There are two ways to get more even outcomes—help those in need to get ahead or to punish those who are successful by pulling them down. The Left’s goal of leveling the playing field by pulling down those who took that which they were given and made something out of it will not help the poor. Denying Whites admission or advancement will not make non-Whites more successful. Harvard admitted in court that without their denying many Asian students acceptance to the undergraduate college, the Black population on campus would be much smaller. Harvard’s goal should have been to help Black students become more competitive prior to applying. Harming Asian applicants who threw themselves into their studies and activities to be worthy of admission is a sign of a failed admission system. The lawsuit brought by Asian student organizations against Harvard was recently heard by the Supreme Court.
The goal of throwing white privilege at people who of no fault of their own were born Caucasian and of means or backgrounds not of their choosing will not help Blacks, Hispanics and others to succeed. The goal is simply to pull down those who strive so that we can all be mediocre together. Rather than demanding that rigorous standards be met for college acceptance, joining the SEALs or being accepted for pilot training, standards are lowered—even the SAT is being abandoned. Those who succeed are not lauded for their efforts and determination but rather are accused of being recipients of gifts and background conditions that were unfair as if their personal efforts in maximizing the usefulness of their starting conditions were meaningless. Claims of white privilege are based on the destructive idea that we should all have equality of outcomes (“equity”) rather than allowing each and every American to succeed according to his/her abilities and personal efforts. By demanding equality of outcomes and accusing Whites of having some privilege that gives them an unfair leg up in all of life’s activities, those on the Left are demanding mediocrity; they are effectively telling students not to push themselves, not to try their best, because whatever they do, the results are not theirs and that their successes have been at the expense of others.
Accusing Whites of having unfair advantage will not help “people of color” succeed. That which is needed is a focus on the family in Black communities. Black births out of wedlock in the US are greater than 50 percent. The most important factor in success is not money but rather family. Children study, learn to take risks, and push themselves because they know that their families have their backs. Stable and successful Black families will do more to advance Black men and women to success than all the efforts to punish Whites for being white. Tiger Woods’ son is already playing golf with his dad. There is no question that he has an enormous advantage over future golfers of his age. Should he be punished? Should he be accused of privilege and denied a professional golf career? Of course not. He should be encouraged to push himself to become an amazing athlete and golfer like his dad if he sees golf as his future.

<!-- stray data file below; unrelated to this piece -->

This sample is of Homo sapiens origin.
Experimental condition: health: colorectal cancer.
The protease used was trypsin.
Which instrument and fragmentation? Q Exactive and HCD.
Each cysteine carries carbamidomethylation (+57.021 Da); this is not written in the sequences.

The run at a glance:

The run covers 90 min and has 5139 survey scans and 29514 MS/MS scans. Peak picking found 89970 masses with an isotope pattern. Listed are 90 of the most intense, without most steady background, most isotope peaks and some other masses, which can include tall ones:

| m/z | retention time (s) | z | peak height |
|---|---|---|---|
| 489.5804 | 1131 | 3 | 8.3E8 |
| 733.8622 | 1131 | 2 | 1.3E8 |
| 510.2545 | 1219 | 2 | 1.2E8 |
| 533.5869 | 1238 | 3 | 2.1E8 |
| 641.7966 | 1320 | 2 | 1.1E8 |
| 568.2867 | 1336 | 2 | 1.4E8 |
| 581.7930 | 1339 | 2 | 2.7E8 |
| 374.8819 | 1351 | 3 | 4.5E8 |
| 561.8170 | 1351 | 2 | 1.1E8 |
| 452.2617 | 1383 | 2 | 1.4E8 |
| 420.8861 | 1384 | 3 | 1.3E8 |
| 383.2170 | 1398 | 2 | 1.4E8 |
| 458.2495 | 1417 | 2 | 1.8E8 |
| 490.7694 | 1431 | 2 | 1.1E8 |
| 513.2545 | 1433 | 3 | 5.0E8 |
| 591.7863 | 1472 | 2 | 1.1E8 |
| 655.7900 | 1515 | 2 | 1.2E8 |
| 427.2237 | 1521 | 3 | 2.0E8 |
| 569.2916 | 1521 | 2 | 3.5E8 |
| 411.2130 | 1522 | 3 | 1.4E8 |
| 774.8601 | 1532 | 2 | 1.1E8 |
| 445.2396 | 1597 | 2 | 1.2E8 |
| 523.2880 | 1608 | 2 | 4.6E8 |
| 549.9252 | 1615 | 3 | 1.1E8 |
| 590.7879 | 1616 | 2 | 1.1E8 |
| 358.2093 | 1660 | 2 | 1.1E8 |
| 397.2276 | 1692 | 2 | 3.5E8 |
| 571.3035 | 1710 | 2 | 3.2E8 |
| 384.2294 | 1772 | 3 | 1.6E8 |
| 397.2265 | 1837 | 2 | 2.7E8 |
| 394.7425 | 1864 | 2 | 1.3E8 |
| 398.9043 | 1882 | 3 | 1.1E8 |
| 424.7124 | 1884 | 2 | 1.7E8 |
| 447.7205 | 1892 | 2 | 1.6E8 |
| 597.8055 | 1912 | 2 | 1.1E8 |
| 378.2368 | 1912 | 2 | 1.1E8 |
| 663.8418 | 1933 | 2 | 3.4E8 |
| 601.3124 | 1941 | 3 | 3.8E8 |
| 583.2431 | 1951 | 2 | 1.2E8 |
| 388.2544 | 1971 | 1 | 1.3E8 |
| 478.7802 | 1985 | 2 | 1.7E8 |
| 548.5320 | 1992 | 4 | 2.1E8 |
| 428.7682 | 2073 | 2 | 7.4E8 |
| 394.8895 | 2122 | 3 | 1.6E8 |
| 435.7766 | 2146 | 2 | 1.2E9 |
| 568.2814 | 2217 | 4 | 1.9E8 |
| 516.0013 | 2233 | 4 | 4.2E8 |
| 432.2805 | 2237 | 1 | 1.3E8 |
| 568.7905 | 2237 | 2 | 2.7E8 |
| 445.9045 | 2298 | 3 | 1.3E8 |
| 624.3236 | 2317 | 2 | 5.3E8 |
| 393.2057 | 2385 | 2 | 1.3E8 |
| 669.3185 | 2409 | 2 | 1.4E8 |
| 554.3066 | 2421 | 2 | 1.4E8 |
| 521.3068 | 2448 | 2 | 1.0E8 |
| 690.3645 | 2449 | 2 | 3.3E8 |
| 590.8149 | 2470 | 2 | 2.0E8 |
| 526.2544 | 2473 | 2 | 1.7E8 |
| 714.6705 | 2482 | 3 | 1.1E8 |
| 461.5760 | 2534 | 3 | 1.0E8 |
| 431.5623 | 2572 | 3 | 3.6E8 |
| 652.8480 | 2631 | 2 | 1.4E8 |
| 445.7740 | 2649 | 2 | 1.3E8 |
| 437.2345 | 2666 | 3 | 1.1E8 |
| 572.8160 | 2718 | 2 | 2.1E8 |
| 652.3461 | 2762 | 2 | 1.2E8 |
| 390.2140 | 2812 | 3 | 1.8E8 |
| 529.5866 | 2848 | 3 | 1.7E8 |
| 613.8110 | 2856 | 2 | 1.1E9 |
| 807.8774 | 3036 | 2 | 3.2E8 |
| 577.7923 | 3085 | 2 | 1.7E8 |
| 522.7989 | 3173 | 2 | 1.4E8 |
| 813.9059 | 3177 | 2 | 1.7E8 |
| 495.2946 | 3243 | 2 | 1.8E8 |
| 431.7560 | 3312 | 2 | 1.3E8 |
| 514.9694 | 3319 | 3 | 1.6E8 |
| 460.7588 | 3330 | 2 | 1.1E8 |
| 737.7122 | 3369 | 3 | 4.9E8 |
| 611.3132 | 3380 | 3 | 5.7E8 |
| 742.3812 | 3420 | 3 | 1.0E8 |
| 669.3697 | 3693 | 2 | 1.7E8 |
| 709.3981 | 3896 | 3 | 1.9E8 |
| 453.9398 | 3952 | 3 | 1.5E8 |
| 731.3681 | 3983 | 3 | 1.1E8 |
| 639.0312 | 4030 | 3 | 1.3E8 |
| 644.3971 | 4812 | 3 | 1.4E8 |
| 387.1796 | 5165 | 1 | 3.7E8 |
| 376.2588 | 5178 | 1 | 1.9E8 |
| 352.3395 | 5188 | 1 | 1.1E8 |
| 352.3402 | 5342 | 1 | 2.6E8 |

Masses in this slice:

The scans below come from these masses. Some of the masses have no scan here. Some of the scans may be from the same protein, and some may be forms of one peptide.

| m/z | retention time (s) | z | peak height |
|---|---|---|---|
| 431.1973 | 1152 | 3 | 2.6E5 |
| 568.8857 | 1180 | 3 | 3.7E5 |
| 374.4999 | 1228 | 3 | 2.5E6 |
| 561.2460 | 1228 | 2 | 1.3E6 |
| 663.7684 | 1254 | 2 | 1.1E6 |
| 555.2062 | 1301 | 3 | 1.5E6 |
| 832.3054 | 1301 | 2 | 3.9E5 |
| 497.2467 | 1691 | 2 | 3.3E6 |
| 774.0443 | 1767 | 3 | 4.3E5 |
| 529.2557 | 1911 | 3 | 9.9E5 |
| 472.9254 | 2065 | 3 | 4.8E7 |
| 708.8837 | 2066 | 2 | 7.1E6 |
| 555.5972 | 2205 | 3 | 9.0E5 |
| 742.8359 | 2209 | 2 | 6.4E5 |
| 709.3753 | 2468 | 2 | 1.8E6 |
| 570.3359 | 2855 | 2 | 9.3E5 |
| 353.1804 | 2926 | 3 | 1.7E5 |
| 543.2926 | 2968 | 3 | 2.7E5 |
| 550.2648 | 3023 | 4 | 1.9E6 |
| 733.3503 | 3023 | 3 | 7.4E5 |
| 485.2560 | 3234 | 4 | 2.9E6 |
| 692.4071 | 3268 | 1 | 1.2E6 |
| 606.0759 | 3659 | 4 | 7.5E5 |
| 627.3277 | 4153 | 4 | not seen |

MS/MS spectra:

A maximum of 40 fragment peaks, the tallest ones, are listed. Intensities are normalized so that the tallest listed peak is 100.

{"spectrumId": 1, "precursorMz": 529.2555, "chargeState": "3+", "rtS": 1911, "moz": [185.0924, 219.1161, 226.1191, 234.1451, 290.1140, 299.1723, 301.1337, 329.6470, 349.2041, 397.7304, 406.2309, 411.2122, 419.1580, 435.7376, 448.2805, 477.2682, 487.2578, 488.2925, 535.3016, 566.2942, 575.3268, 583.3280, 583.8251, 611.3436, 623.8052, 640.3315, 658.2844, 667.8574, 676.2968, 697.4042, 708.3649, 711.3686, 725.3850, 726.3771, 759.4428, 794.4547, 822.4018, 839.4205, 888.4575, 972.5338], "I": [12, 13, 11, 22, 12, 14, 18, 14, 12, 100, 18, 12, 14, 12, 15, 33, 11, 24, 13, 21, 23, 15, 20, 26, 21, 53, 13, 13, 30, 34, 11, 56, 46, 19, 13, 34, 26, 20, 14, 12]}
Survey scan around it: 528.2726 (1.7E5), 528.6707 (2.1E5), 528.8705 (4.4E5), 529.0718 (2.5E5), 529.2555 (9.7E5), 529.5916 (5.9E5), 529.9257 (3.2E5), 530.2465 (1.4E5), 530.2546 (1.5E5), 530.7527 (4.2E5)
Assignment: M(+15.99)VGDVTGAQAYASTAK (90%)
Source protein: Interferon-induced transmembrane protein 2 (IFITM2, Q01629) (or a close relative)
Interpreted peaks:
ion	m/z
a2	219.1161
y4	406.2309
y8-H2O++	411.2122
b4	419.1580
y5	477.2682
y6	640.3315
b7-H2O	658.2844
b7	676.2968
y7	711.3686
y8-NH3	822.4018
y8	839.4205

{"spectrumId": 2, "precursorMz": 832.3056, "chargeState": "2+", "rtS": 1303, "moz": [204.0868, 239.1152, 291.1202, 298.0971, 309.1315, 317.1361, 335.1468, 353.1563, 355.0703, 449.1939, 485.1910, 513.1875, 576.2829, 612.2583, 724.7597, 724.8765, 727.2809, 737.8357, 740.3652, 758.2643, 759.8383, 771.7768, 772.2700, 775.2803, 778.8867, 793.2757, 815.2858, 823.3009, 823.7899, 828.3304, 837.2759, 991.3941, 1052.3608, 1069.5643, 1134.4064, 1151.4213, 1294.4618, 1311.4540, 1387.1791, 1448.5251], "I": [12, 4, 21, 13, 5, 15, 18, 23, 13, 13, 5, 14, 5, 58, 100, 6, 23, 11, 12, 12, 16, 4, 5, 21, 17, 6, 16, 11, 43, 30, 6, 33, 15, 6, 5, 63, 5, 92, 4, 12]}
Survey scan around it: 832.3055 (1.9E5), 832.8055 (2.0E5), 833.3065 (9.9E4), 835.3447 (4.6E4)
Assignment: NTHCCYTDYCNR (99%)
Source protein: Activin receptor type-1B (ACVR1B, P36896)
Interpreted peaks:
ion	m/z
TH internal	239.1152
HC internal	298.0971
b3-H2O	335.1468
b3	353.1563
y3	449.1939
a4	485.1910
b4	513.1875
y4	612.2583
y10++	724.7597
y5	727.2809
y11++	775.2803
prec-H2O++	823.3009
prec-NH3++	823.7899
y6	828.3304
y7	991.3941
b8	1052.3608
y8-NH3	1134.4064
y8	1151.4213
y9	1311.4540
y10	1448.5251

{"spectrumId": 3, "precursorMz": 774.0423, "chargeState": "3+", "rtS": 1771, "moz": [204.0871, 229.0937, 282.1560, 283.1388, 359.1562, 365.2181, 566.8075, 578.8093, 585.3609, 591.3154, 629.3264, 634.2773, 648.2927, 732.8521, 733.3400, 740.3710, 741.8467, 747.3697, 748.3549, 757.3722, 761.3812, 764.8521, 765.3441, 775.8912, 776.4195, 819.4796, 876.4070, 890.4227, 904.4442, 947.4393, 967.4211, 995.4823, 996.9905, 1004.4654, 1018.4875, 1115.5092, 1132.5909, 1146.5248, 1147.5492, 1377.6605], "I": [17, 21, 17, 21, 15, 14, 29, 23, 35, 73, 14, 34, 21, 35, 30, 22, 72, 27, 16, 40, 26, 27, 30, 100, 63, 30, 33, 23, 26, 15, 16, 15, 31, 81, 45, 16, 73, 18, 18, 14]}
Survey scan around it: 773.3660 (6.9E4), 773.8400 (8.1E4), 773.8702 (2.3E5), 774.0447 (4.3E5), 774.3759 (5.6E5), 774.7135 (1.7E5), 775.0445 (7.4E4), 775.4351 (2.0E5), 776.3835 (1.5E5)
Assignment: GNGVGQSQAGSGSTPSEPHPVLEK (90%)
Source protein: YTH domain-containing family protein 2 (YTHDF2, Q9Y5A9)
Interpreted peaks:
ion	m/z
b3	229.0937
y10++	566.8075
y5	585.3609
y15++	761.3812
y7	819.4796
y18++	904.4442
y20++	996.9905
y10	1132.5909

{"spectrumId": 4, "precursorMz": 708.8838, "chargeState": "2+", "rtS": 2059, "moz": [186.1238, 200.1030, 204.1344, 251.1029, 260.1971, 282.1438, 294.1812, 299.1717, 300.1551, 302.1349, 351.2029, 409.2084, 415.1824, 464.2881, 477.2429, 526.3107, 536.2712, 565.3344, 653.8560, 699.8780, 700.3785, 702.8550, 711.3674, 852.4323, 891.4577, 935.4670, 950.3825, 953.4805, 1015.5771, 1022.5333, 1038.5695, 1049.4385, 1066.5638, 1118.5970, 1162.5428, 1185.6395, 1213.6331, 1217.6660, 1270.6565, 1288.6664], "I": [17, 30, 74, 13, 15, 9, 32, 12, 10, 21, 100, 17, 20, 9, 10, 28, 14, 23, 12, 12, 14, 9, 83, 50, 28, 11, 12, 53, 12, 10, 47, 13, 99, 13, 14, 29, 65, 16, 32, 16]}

One reads now and then of Whites being punished for no other crime than the color of their skin. Whether it is a sign-language translator fired from his job on Broadway or teacher candidates denied jobs because of their skin color, Whites are being told that because of a supposed privilege they inherited, they do not deserve to work or to benefit from their skills and efforts. United Airlines has made much noise about wanting to have a more diverse flight crew. My only concern as a passenger in the back is having the best pilots at the front of the plane; I could not care less if it is a man or a woman, or what color he or she is. Not for United. Will they sacrifice pilot quality to reach their minority pilot quota? Will anyone take responsibility if something goes wrong in the air? Of course not. In business and government, nobody takes responsibility for failure.
A person is charged in this world with using whatever skills, gifts, and opportunities he or she has with a personal drive to get as far along in life as possible. There is no question that for some the road to success is longer and harder than for others, but pulling down one group will not help others to succeed. I once heard an interview with the daughter of a very famous musician. She said that her last name automatically got her auditions, but if she could not perform on the piano at the highest professional level, her father’s name and reputation would not help her land a job. America needs to focus on encouraging and supporting those who wish to succeed, regardless of skin color or starting point. Success must be seen as what you did with yourself and not where you started.